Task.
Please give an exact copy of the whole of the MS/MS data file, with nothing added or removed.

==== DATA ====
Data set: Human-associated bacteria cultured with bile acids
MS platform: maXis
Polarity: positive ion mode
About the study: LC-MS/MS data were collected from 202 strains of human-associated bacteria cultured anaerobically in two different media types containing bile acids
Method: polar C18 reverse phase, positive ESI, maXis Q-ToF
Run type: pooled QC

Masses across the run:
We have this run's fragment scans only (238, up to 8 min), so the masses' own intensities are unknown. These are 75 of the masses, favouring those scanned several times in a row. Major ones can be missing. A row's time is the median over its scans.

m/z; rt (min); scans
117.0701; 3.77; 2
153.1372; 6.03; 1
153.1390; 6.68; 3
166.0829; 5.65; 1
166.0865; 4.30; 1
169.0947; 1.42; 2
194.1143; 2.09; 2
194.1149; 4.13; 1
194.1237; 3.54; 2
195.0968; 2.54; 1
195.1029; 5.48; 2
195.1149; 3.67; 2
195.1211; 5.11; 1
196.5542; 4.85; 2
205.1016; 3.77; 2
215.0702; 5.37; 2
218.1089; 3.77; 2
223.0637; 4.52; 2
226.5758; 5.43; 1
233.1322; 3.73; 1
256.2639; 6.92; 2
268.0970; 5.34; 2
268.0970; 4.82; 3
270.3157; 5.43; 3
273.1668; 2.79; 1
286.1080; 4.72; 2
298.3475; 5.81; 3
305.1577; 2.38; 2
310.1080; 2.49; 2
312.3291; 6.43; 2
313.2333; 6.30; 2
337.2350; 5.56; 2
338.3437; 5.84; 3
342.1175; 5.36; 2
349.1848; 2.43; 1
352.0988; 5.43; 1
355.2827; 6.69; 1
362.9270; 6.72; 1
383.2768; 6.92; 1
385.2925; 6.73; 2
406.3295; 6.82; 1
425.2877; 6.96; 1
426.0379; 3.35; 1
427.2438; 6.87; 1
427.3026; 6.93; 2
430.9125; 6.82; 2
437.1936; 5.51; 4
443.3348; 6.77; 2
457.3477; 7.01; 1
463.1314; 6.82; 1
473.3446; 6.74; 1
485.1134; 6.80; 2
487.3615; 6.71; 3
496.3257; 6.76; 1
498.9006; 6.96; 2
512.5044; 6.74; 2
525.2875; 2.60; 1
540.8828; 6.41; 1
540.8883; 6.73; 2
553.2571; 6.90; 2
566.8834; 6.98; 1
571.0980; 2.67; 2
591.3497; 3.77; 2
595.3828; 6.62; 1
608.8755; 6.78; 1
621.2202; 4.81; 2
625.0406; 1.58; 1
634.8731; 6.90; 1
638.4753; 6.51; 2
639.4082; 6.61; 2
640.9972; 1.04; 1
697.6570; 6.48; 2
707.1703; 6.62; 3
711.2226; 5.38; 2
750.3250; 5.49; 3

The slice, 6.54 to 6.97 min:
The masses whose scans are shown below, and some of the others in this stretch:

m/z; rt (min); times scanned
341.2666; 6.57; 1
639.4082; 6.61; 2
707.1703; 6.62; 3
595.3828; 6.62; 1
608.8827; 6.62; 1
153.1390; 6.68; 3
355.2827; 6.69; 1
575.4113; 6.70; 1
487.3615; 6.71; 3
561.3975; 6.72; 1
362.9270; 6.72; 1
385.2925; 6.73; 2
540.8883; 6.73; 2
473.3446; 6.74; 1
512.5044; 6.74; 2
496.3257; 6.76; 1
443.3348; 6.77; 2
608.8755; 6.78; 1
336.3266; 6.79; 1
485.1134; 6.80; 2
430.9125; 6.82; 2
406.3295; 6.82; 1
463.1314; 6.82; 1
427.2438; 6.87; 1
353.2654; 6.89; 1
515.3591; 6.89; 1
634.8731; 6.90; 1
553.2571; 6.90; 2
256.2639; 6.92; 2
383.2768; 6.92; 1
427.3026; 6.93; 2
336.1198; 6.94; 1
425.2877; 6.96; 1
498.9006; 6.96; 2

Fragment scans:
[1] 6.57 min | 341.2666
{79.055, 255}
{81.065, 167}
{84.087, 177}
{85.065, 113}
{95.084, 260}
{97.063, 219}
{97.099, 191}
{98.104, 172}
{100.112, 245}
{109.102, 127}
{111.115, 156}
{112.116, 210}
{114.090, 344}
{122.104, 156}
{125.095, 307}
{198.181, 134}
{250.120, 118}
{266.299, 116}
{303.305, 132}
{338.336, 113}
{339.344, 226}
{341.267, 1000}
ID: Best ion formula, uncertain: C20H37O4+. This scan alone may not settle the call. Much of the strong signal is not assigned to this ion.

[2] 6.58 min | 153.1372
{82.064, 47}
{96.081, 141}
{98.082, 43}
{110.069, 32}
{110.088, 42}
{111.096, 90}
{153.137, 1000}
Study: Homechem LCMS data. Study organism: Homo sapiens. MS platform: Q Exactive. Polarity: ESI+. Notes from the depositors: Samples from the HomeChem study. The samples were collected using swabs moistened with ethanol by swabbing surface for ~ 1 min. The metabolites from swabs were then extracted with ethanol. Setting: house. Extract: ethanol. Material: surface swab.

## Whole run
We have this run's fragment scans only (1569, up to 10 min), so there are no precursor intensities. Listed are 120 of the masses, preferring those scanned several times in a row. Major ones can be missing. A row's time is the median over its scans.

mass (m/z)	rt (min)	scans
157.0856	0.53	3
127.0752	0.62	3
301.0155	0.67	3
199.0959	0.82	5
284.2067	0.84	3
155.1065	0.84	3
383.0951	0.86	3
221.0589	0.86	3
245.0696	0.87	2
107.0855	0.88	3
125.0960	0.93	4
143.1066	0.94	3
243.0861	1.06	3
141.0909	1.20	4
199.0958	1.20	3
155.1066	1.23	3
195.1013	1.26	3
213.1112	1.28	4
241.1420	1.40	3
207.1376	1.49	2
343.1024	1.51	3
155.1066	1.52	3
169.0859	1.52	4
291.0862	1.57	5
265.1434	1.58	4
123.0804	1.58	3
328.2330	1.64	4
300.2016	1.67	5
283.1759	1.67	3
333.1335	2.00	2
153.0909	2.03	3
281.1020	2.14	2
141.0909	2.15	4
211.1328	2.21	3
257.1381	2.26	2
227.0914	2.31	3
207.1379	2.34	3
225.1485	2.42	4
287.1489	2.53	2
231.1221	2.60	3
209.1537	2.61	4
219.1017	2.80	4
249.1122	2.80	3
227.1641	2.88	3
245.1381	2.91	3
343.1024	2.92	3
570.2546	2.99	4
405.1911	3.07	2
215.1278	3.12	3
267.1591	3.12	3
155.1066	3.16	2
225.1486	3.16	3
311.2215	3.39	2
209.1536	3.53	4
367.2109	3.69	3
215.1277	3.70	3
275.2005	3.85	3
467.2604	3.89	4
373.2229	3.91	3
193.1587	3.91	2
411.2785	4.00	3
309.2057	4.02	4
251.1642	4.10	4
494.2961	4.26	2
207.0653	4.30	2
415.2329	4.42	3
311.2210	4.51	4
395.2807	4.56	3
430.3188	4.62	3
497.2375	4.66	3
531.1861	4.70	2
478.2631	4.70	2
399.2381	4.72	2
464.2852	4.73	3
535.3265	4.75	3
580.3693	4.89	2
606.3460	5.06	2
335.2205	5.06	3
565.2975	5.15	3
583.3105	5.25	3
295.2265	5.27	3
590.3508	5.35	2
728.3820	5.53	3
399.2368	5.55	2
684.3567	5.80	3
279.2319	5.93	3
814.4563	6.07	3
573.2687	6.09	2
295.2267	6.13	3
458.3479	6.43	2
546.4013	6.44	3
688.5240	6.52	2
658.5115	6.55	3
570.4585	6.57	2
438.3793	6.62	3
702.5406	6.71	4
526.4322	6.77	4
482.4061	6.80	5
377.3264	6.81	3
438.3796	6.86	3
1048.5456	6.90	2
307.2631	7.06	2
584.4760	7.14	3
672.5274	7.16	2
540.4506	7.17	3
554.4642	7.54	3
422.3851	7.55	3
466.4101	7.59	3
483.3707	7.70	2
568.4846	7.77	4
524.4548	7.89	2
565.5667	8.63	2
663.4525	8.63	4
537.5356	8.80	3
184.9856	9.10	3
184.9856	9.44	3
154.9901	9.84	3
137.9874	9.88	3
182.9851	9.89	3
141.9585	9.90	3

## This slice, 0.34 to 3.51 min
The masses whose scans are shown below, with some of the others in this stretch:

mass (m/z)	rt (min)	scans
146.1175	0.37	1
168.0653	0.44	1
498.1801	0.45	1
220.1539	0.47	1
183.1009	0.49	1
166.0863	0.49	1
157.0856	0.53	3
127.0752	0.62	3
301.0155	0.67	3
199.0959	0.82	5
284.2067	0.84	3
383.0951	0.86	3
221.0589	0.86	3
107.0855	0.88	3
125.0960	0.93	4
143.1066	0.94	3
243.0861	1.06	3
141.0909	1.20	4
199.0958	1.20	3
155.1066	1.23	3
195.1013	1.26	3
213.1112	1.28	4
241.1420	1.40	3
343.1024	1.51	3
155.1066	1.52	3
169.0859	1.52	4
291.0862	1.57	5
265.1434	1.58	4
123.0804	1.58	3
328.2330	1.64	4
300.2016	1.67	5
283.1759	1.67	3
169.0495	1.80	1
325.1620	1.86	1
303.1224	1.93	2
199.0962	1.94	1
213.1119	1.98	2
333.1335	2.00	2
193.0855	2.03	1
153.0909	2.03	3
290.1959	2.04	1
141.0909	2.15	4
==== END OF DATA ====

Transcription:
Data set: Human-associated bacteria cultured with bile acids
MS platform: maXis
Polarity: positive ion mode
About the study: LC-MS/MS data were collected from 202 strains of human-associated bacteria cultured anaerobically in two different media types containing bile acids
Method: polar C18 reverse phase, positive ESI, maXis Q-ToF
Run type: pooled QC

Masses across the run:
We have this run's fragment scans only (238, up to 8 min), so the masses' own intensities are unknown. These are 75 of the masses, favouring those scanned several times in a row. Major ones can be missing. A row's time is the median over its scans.

m/z; rt (min); scans
117.0701; 3.77; 2
153.1372; 6.03; 1
153.1390; 6.68; 3
166.0829; 5.65; 1
166.0865; 4.30; 1
169.0947; 1.42; 2
194.1143; 2.09; 2
194.1149; 4.13; 1
194.1237; 3.54; 2
195.0968; 2.54; 1
195.1029; 5.48; 2
195.1149; 3.67; 2
195.1211; 5.11; 1
196.5542; 4.85; 2
205.1016; 3.77; 2
215.0702; 5.37; 2
218.1089; 3.77; 2
223.0637; 4.52; 2
226.5758; 5.43; 1
233.1322; 3.73; 1
256.2639; 6.92; 2
268.0970; 5.34; 2
268.0970; 4.82; 3
270.3157; 5.43; 3
273.1668; 2.79; 1
286.1080; 4.72; 2
298.3475; 5.81; 3
305.1577; 2.38; 2
310.1080; 2.49; 2
312.3291; 6.43; 2
313.2333; 6.30; 2
337.2350; 5.56; 2
338.3437; 5.84; 3
342.1175; 5.36; 2
349.1848; 2.43; 1
352.0988; 5.43; 1
355.2827; 6.69; 1
362.9270; 6.72; 1
383.2768; 6.92; 1
385.2925; 6.73; 2
406.3295; 6.82; 1
425.2877; 6.96; 1
426.0379; 3.35; 1
427.2438; 6.87; 1
427.3026; 6.93; 2
430.9125; 6.82; 2
437.1936; 5.51; 4
443.3348; 6.77; 2
457.3477; 7.01; 1
463.1314; 6.82; 1
473.3446; 6.74; 1
485.1134; 6.80; 2
487.3615; 6.71; 3
496.3257; 6.76; 1
498.9006; 6.96; 2
512.5044; 6.74; 2
525.2875; 2.60; 1
540.8828; 6.41; 1
540.8883; 6.73; 2
553.2571; 6.90; 2
566.8834; 6.98; 1
571.0980; 2.67; 2
591.3497; 3.77; 2
595.3828; 6.62; 1
608.8755; 6.78; 1
621.2202; 4.81; 2
625.0406; 1.58; 1
634.8731; 6.90; 1
638.4753; 6.51; 2
639.4082; 6.61; 2
640.9972; 1.04; 1
697.6570; 6.48; 2
707.1703; 6.62; 3
711.2226; 5.38; 2
750.3250; 5.49; 3

The slice, 6.54 to 6.97 min:
The masses whose scans are shown below, and some of the others in this stretch:

m/z; rt (min); times scanned
341.2666; 6.57; 1
639.4082; 6.61; 2
707.1703; 6.62; 3
595.3828; 6.62; 1
608.8827; 6.62; 1
153.1390; 6.68; 3
355.2827; 6.69; 1
575.4113; 6.70; 1
487.3615; 6.71; 3
561.3975; 6.72; 1
362.9270; 6.72; 1
385.2925; 6.73; 2
540.8883; 6.73; 2
473.3446; 6.74; 1
512.5044; 6.74; 2
496.3257; 6.76; 1
443.3348; 6.77; 2
608.8755; 6.78; 1
336.3266; 6.79; 1
485.1134; 6.80; 2
430.9125; 6.82; 2
406.3295; 6.82; 1
463.1314; 6.82; 1
427.2438; 6.87; 1
353.2654; 6.89; 1
515.3591; 6.89; 1
634.8731; 6.90; 1
553.2571; 6.90; 2
256.2639; 6.92; 2
383.2768; 6.92; 1
427.3026; 6.93; 2
336.1198; 6.94; 1
425.2877; 6.96; 1
498.9006; 6.96; 2

Fragment scans:
[1] 6.57 min | 341.2666
{79.055, 255}
{81.065, 167}
{84.087, 177}
{85.065, 113}
{95.084, 260}
{97.063, 219}
{97.099, 191}
{98.104, 172}
{100.112, 245}
{109.102, 127}
{111.115, 156}
{112.116, 210}
{114.090, 344}
{122.104, 156}
{125.095, 307}
{198.181, 134}
{250.120, 118}
{266.299, 116}
{303.305, 132}
{338.336, 113}
{339.344, 226}
{341.267, 1000}
ID: Best ion formula, uncertain: C20H37O4+. This scan alone may not settle the call. Much of the strong signal is not assigned to this ion.

[2] 6.58 min | 153.1372
{82.064, 47}
{96.081, 141}
{98.082, 43}
{110.069, 32}
{110.088, 42}
{111.096, 90}
{153.137, 1000}
Study: Homechem LCMS data. Study organism: Homo sapiens. MS platform: Q Exactive. Polarity: ESI+. Notes from the depositors: Samples from the HomeChem study. The samples were collected using swabs moistened with ethanol by swabbing surface for ~ 1 min. The metabolites from swabs were then extracted with ethanol. Setting: house. Extract: ethanol. Material: surface swab.

## Whole run
We have this run's fragment scans only (1569, up to 10 min), so there are no precursor intensities. Listed are 120 of the masses, preferring those scanned several times in a row. Major ones can be missing. A row's time is the median over its scans.

mass (m/z)	rt (min)	scans
157.0856	0.53	3
127.0752	0.62	3
301.0155	0.67	3
199.0959	0.82	5
284.2067	0.84	3
155.1065	0.84	3
383.0951	0.86	3
221.0589	0.86	3
245.0696	0.87	2
107.0855	0.88	3
125.0960	0.93	4
143.1066	0.94	3
243.0861	1.06	3
141.0909	1.20	4
199.0958	1.20	3
155.1066	1.23	3
195.1013	1.26	3
213.1112	1.28	4
241.1420	1.40	3
207.1376	1.49	2
343.1024	1.51	3
155.1066	1.52	3
169.0859	1.52	4
291.0862	1.57	5
265.1434	1.58	4
123.0804	1.58	3
328.2330	1.64	4
300.2016	1.67	5
283.1759	1.67	3
333.1335	2.00	2
153.0909	2.03	3
281.1020	2.14	2
141.0909	2.15	4
211.1328	2.21	3
257.1381	2.26	2
227.0914	2.31	3
207.1379	2.34	3
225.1485	2.42	4
287.1489	2.53	2
231.1221	2.60	3
209.1537	2.61	4
219.1017	2.80	4
249.1122	2.80	3
227.1641	2.88	3
245.1381	2.91	3
343.1024	2.92	3
570.2546	2.99	4
405.1911	3.07	2
215.1278	3.12	3
267.1591	3.12	3
155.1066	3.16	2
225.1486	3.16	3
311.2215	3.39	2
209.1536	3.53	4
367.2109	3.69	3
215.1277	3.70	3
275.2005	3.85	3
467.2604	3.89	4
373.2229	3.91	3
193.1587	3.91	2
411.2785	4.00	3
309.2057	4.02	4
251.1642	4.10	4
494.2961	4.26	2
207.0653	4.30	2
415.2329	4.42	3
311.2210	4.51	4
395.2807	4.56	3
430.3188	4.62	3
497.2375	4.66	3
531.1861	4.70	2
478.2631	4.70	2
399.2381	4.72	2
464.2852	4.73	3
535.3265	4.75	3
580.3693	4.89	2
606.3460	5.06	2
335.2205	5.06	3
565.2975	5.15	3
583.3105	5.25	3
295.2265	5.27	3
590.3508	5.35	2
728.3820	5.53	3
399.2368	5.55	2
684.3567	5.80	3
279.2319	5.93	3
814.4563	6.07	3
573.2687	6.09	2
295.2267	6.13	3
458.3479	6.43	2
546.4013	6.44	3
688.5240	6.52	2
658.5115	6.55	3
570.4585	6.57	2
438.3793	6.62	3
702.5406	6.71	4
526.4322	6.77	4
482.4061	6.80	5
377.3264	6.81	3
438.3796	6.86	3
1048.5456	6.90	2
307.2631	7.06	2
584.4760	7.14	3
672.5274	7.16	2
540.4506	7.17	3
554.4642	7.54	3
422.3851	7.55	3
466.4101	7.59	3
483.3707	7.70	2
568.4846	7.77	4
524.4548	7.89	2
565.5667	8.63	2
663.4525	8.63	4
537.5356	8.80	3
184.9856	9.10	3
184.9856	9.44	3
154.9901	9.84	3
137.9874	9.88	3
182.9851	9.89	3
141.9585	9.90	3

## This slice, 0.34 to 3.51 min
The masses whose scans are shown below, with some of the others in this stretch:

mass (m/z)	rt (min)	scans
146.1175	0.37	1
168.0653	0.44	1
498.1801	0.45	1
220.1539	0.47	1
183.1009	0.49	1
166.0863	0.49	1
157.0856	0.53	3
127.0752	0.62	3
301.0155	0.67	3
199.0959	0.82	5
284.2067	0.84	3
383.0951	0.86	3
221.0589	0.86	3
107.0855	0.88	3
125.0960	0.93	4
143.1066	0.94	3
243.0861	1.06	3
141.0909	1.20	4
199.0958	1.20	3
155.1066	1.23	3
195.1013	1.26	3
213.1112	1.28	4
241.1420	1.40	3
343.1024	1.51	3
155.1066	1.52	3
169.0859	1.52	4
291.0862	1.57	5
265.1434	1.58	4
123.0804	1.58	3
328.2330	1.64	4
300.2016	1.67	5
283.1759	1.67	3
169.0495	1.80	1
325.1620	1.86	1
303.1224	1.93	2
199.0962	1.94	1
213.1119	1.98	2
333.1335	2.00	2
193.0855	2.03	1
153.0909	2.03	3
290.1959	2.04	1
141.0909	2.15	4